On top of the compact reallocation, the GoG committed additional funding in a revision of the twenty-year memorandum of understanding with SDSU in March 2018, and by February 2019 had transferred the full amount upfront, as requested by SDSU as a condition to the enrollment of a fifth cohort in fall 2019. The GoG’s financial contribution to the STEM Higher Education Project, came primarily in the form of student scholarships and infrastructure support, exceeded $8 million during the compact plus an additional $10.5 million for the post-compact period.
Change in Scope of Education Assessment Support Activity: In September 2018, 80 percent of the National Assessment and Examination Center’s technical research division resigned following the dismissal of the center’s leadership. The skillset required for these positions was difficult to find in Georgia and needed to be developed over a period of intensive capacity building. As a result, the Center could complete the second round of only one national assessment during the compact period. Although the compact originally envisioned that the National Assessment and Examination Center would complete two rounds each of five different national assessments during the compact term, the GoG agreed to continue investing in national assessments after the closure of the compact. MCC agreed to re-program $165,000 of compact funds that were originally intended for the administration of these national assessments to support capacity building for newly hired staff.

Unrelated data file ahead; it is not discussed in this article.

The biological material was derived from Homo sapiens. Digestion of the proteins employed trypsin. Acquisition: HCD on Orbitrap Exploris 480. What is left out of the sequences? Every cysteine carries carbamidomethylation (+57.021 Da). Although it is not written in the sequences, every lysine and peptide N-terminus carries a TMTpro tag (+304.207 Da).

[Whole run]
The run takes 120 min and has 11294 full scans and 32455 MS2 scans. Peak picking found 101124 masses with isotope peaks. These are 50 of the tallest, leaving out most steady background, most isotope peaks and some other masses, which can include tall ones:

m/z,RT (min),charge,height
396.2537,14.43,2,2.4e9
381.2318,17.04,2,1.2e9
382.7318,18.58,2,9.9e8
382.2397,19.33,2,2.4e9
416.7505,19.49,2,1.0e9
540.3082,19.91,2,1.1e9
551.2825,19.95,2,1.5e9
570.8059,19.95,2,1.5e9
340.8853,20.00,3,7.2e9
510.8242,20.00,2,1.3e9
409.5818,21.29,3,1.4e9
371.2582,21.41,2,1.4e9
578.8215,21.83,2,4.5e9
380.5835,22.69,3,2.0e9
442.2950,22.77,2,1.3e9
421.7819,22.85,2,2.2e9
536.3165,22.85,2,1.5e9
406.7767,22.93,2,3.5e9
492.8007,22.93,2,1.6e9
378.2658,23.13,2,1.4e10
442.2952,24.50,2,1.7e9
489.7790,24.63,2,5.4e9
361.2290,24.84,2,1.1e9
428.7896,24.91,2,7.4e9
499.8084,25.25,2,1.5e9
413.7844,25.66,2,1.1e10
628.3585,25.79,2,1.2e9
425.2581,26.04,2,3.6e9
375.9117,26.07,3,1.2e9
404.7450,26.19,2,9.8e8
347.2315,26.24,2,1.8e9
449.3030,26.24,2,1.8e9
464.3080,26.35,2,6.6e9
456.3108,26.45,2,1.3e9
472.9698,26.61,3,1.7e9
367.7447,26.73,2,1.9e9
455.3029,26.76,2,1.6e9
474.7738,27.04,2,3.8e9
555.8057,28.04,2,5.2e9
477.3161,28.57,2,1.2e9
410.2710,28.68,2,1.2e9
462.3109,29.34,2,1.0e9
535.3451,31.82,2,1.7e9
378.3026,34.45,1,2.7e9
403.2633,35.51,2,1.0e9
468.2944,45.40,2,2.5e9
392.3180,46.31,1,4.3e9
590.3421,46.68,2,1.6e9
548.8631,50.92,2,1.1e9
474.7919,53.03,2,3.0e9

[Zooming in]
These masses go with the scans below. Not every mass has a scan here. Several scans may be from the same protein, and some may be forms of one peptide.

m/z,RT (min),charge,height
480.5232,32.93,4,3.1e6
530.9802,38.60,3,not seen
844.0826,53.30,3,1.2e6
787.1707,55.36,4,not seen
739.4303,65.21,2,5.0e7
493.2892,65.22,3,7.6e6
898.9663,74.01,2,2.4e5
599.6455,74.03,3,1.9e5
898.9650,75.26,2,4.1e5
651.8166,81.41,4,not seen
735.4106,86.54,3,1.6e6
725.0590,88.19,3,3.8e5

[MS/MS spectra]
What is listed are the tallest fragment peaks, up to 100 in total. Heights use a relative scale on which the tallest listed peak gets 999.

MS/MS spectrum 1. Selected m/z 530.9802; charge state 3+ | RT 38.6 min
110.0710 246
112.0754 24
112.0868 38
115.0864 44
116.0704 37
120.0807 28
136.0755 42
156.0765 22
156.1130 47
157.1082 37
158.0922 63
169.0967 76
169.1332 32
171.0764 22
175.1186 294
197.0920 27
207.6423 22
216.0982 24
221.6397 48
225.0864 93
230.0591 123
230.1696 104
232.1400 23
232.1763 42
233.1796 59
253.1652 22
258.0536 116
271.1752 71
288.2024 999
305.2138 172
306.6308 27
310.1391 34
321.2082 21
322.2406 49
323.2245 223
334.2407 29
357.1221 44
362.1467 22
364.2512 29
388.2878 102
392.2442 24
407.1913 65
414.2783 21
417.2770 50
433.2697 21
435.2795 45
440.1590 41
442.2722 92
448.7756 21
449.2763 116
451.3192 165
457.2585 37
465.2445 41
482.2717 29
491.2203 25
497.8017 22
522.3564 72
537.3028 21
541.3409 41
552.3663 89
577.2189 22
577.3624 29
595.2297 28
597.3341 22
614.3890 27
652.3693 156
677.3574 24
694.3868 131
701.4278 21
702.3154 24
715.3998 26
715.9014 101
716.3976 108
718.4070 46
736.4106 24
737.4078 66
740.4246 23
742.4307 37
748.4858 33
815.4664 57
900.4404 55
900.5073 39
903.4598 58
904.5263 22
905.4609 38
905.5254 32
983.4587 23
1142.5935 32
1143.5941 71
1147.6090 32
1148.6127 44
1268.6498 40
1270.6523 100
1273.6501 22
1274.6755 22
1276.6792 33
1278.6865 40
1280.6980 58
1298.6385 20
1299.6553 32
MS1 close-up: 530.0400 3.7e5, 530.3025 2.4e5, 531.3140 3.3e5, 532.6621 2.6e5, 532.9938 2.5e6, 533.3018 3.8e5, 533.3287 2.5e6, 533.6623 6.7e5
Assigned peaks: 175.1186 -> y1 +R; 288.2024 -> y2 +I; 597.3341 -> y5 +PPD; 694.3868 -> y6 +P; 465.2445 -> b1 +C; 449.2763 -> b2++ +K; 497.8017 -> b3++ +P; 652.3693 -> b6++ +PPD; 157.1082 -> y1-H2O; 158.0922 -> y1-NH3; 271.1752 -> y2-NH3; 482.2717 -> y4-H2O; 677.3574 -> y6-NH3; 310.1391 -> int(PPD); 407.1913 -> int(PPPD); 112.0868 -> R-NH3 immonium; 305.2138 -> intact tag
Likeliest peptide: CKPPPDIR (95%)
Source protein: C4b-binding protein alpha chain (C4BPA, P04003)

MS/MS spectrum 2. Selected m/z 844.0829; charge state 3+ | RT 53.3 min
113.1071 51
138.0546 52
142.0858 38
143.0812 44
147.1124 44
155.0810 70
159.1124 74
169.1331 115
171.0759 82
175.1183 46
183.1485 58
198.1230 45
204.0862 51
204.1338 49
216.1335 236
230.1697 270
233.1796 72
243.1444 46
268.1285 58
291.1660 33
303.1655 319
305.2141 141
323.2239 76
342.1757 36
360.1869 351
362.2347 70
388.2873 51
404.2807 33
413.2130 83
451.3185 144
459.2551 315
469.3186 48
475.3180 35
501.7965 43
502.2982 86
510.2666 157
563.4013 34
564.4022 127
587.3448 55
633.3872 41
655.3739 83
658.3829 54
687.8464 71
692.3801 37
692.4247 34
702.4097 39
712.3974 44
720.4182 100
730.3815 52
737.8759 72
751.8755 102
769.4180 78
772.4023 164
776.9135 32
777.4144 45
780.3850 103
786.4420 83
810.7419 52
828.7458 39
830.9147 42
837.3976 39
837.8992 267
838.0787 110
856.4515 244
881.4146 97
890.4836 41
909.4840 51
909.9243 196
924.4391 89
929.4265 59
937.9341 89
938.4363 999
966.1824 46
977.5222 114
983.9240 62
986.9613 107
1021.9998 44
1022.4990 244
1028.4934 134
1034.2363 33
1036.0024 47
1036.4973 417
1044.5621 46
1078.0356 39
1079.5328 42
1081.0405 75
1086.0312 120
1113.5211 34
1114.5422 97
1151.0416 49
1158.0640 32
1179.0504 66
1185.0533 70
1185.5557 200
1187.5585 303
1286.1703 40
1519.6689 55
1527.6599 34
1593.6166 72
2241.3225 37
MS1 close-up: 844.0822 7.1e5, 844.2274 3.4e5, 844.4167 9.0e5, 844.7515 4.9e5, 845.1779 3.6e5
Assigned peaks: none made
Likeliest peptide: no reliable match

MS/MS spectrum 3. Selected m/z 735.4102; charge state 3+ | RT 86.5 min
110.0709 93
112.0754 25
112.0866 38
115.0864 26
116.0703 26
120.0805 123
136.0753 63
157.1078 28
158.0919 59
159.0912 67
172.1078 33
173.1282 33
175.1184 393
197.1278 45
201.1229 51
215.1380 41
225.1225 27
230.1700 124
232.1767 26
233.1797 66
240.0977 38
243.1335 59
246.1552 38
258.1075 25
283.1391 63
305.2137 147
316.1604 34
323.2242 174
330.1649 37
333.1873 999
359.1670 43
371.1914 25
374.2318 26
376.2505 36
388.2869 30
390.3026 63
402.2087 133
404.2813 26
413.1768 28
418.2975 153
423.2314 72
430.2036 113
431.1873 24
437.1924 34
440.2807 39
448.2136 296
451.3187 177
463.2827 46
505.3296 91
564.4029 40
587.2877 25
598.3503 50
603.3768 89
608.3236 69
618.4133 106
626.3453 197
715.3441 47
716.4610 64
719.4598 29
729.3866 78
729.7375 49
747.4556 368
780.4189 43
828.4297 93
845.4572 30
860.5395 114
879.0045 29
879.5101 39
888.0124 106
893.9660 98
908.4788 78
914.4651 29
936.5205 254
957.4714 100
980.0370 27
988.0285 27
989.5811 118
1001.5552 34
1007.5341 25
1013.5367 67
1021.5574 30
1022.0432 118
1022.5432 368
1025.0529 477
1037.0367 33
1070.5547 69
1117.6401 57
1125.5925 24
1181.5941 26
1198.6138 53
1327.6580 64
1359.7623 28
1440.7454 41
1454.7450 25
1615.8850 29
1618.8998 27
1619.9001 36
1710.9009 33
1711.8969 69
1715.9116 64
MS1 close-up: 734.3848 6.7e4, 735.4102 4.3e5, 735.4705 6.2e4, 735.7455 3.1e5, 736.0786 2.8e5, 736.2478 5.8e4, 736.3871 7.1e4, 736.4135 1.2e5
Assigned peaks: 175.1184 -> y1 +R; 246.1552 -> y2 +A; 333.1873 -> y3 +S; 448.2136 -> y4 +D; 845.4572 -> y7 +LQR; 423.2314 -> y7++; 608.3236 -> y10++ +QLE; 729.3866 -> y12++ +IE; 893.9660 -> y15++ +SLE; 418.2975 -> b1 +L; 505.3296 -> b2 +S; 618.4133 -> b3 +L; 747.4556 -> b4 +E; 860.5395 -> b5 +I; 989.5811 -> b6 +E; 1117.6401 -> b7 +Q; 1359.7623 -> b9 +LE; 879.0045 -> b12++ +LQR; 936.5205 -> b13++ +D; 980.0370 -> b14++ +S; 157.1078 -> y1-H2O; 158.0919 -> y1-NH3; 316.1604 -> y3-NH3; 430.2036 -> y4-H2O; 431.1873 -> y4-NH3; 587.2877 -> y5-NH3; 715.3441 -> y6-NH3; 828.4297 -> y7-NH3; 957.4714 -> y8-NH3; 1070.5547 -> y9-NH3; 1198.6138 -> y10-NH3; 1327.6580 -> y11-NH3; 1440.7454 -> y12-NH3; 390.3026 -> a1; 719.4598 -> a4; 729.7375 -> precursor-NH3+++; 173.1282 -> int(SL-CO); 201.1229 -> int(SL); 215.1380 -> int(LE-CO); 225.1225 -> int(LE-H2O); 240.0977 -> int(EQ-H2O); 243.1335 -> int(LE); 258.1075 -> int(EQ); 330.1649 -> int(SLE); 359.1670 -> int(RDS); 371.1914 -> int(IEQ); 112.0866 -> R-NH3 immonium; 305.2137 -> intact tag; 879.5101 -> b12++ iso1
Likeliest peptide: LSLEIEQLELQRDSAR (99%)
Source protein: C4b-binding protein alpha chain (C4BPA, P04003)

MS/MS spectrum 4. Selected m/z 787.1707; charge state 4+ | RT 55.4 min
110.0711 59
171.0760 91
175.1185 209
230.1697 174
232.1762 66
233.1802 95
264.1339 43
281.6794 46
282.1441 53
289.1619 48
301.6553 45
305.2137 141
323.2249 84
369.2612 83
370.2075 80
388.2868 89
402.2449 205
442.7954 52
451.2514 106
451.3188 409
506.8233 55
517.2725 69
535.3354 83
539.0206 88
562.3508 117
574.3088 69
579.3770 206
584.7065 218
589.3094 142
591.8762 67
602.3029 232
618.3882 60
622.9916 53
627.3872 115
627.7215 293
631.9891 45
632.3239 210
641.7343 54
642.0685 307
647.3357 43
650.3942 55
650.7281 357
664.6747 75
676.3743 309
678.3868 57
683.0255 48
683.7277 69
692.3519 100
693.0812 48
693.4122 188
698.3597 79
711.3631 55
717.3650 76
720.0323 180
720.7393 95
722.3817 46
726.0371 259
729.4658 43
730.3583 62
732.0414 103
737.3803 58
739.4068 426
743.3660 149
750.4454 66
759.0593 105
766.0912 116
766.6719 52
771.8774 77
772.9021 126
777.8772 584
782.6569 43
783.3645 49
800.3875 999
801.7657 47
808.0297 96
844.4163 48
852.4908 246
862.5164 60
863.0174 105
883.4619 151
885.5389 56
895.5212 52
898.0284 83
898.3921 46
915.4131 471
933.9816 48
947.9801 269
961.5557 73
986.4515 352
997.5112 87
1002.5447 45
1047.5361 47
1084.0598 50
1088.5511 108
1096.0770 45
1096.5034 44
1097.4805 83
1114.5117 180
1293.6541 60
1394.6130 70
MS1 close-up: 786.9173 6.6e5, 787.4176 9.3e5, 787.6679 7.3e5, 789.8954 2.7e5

Operations and Maintenance: The original, stated purpose of the school operations and maintenance (O&M) sub-activity was to support the establishment of an O&M program for all Georgian public schools to ensure the sustainability of MCC’s investment in rehabilitated schools in particular and all public schools in general. A distinctive element of the school O&M sub-activity was a School O&M Incentive Fund of up to $2.5 million to match each dollar of the GoG’s contribution to school O&M activities.
Beginning in January 2018, MCC and MCA-Georgia increasingly focused the school O&M sub-activity on the 91 schools rehabilitated with compact funding. This was done because decentralization reforms led to a lack of clarity as to who was responsible for each aspect of school O&M. In order to ensure that MCC-funded school infrastructure was properly maintained, MCC worked with the GoG to ensure that O&M financing was secured to operate and maintain MCC-funded schools.